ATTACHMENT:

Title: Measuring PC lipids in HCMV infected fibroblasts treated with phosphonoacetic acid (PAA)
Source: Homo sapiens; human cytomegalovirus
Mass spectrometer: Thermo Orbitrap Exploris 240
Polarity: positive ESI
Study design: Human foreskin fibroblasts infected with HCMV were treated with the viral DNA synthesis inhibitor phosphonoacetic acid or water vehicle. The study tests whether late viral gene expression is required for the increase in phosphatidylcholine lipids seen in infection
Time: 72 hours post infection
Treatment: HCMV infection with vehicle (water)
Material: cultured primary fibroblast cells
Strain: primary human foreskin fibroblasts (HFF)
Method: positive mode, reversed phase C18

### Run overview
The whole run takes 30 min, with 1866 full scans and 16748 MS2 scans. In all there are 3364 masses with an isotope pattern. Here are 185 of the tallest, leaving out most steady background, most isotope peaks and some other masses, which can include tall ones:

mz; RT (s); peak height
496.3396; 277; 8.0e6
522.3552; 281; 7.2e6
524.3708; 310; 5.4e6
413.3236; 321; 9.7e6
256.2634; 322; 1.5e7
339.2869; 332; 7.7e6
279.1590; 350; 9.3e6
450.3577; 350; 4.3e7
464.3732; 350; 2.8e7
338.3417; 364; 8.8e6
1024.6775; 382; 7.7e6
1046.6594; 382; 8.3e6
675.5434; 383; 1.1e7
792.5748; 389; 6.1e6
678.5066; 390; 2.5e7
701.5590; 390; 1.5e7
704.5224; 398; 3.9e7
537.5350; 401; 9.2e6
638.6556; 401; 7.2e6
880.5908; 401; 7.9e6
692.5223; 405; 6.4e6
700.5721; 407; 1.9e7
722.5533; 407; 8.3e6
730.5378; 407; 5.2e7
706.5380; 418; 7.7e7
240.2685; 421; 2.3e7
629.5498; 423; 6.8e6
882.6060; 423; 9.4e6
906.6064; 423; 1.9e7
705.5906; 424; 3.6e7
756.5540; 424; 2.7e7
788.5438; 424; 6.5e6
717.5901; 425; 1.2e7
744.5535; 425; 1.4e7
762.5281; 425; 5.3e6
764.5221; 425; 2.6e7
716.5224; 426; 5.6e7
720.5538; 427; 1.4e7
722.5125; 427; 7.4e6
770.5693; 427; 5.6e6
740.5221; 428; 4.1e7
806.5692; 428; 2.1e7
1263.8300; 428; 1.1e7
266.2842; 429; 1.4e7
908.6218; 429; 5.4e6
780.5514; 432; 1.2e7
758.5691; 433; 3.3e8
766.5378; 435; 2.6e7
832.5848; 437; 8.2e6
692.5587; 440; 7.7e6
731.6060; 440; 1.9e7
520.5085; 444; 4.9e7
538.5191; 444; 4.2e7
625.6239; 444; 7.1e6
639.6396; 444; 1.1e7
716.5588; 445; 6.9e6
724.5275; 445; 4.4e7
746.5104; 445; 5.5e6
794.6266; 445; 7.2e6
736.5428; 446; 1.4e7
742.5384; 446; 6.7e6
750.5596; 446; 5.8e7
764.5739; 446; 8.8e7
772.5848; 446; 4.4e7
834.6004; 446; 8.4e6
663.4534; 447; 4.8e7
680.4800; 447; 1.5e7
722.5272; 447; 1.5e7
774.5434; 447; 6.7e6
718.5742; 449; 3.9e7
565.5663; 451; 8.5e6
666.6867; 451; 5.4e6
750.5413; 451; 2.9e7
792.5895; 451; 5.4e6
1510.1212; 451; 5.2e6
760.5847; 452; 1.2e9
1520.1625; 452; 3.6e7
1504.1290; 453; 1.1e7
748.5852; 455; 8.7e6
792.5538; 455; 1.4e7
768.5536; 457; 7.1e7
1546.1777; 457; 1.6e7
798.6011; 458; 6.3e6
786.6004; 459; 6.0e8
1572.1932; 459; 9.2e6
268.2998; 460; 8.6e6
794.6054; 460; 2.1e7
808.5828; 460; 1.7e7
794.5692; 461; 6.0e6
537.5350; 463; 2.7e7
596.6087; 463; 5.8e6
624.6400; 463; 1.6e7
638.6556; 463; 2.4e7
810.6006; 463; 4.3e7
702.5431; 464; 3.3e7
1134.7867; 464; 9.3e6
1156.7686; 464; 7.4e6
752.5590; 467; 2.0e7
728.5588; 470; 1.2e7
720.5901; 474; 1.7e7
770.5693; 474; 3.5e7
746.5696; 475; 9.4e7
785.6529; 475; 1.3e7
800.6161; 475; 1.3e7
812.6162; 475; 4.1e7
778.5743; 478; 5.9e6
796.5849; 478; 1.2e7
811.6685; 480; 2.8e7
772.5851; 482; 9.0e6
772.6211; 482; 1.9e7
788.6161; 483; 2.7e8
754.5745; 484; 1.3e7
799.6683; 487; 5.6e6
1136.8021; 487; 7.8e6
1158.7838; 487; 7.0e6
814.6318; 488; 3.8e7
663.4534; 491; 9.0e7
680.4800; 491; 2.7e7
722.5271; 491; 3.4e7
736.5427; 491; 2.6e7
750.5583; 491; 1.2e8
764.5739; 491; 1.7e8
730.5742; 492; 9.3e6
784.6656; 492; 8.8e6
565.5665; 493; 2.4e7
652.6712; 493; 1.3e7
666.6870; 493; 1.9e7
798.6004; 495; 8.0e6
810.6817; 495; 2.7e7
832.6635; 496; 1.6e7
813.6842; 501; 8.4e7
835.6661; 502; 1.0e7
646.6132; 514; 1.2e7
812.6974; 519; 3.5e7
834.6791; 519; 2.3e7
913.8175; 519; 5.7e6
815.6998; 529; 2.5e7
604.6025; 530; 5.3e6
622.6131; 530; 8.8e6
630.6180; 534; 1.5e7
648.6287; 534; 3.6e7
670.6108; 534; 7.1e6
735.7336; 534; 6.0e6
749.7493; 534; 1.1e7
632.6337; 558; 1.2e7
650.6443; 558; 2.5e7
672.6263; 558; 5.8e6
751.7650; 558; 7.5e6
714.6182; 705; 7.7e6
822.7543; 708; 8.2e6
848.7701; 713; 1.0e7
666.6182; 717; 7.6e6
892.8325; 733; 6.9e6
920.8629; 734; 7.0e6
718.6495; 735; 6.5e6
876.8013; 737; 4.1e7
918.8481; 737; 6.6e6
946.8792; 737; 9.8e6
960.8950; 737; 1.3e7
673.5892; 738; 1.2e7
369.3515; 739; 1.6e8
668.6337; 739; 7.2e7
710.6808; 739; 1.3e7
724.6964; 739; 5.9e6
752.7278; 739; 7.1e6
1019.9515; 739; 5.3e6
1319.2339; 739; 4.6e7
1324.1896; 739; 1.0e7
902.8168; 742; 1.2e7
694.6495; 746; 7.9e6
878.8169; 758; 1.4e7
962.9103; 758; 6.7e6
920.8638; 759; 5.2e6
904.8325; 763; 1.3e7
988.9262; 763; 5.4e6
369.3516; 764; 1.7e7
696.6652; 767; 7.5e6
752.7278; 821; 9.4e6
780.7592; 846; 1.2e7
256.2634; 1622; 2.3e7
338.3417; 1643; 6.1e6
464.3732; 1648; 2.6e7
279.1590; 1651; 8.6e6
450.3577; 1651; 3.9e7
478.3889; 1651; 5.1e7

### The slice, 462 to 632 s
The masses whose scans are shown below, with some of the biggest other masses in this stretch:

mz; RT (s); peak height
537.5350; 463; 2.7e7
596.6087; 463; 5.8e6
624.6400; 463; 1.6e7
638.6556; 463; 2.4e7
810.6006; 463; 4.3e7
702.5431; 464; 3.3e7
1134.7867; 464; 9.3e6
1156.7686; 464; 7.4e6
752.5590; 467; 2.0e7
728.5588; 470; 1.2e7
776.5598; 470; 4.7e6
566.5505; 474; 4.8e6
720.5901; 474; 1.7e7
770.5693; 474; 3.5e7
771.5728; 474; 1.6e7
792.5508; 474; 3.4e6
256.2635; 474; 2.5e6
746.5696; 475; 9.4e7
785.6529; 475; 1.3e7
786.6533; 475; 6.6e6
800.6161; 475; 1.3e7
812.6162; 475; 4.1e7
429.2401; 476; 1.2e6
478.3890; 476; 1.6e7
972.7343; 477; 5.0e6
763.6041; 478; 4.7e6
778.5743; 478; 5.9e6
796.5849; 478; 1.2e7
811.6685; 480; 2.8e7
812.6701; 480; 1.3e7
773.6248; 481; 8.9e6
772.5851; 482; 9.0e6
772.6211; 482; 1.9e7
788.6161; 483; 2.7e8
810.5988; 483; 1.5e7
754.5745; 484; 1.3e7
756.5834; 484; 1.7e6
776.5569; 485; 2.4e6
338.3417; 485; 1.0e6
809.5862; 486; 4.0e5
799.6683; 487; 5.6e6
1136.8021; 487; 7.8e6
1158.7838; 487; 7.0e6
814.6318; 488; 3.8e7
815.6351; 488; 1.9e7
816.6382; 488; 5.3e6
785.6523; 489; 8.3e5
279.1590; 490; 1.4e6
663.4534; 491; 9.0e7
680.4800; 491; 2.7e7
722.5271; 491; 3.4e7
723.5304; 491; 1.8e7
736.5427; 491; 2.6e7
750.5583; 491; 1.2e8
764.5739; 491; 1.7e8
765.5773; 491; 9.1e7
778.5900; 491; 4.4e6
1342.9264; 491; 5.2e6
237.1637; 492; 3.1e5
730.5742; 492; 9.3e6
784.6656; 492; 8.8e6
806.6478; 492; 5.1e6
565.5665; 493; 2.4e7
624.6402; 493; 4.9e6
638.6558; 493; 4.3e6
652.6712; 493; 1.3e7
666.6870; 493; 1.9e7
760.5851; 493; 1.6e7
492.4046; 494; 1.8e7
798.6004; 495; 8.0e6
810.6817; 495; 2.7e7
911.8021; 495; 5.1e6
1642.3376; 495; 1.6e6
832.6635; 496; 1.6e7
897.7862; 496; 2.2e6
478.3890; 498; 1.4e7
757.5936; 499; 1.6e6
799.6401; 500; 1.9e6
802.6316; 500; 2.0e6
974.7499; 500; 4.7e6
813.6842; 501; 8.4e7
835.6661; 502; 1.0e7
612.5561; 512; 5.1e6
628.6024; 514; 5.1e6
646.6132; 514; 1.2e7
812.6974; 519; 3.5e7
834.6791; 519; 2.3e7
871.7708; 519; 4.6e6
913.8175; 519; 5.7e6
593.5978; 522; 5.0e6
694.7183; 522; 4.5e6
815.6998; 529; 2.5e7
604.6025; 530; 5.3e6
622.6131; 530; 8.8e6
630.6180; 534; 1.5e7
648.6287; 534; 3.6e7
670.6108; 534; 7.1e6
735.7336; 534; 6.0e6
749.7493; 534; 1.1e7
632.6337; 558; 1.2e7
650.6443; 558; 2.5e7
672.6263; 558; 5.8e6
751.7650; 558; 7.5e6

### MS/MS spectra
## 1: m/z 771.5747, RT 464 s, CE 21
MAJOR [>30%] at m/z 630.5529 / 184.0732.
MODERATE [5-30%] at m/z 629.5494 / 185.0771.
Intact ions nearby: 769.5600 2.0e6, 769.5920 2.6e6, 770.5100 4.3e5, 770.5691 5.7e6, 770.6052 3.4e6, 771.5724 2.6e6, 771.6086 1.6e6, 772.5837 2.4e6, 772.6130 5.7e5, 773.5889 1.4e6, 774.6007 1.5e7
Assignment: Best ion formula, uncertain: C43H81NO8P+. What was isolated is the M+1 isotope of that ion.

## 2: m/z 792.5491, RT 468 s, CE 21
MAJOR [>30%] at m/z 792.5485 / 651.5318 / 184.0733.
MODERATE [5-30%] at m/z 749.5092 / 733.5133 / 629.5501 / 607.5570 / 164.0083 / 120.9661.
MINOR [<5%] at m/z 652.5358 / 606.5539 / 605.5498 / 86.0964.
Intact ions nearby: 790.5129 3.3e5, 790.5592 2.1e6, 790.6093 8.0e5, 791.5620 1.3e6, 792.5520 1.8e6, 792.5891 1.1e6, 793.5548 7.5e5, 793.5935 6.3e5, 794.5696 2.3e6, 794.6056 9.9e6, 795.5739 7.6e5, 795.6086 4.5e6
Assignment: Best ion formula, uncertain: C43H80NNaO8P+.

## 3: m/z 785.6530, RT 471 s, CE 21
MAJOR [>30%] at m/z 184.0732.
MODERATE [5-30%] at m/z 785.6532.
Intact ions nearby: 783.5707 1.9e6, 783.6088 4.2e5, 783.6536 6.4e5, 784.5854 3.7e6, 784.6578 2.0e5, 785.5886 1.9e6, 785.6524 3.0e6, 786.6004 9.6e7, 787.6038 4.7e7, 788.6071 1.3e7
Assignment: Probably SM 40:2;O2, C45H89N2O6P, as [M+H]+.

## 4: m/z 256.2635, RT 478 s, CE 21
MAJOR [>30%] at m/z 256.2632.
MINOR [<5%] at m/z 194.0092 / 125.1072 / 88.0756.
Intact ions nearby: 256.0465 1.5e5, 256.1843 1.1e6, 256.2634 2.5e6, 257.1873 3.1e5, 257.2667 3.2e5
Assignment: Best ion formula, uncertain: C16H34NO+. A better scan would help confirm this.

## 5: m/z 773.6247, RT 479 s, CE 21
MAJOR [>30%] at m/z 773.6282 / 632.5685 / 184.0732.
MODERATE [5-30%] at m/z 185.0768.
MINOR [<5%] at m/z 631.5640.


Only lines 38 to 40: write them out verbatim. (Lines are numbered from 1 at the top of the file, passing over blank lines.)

706.5380; 418; 7.7e7
240.2685; 421; 2.3e7
629.5498; 423; 6.8e6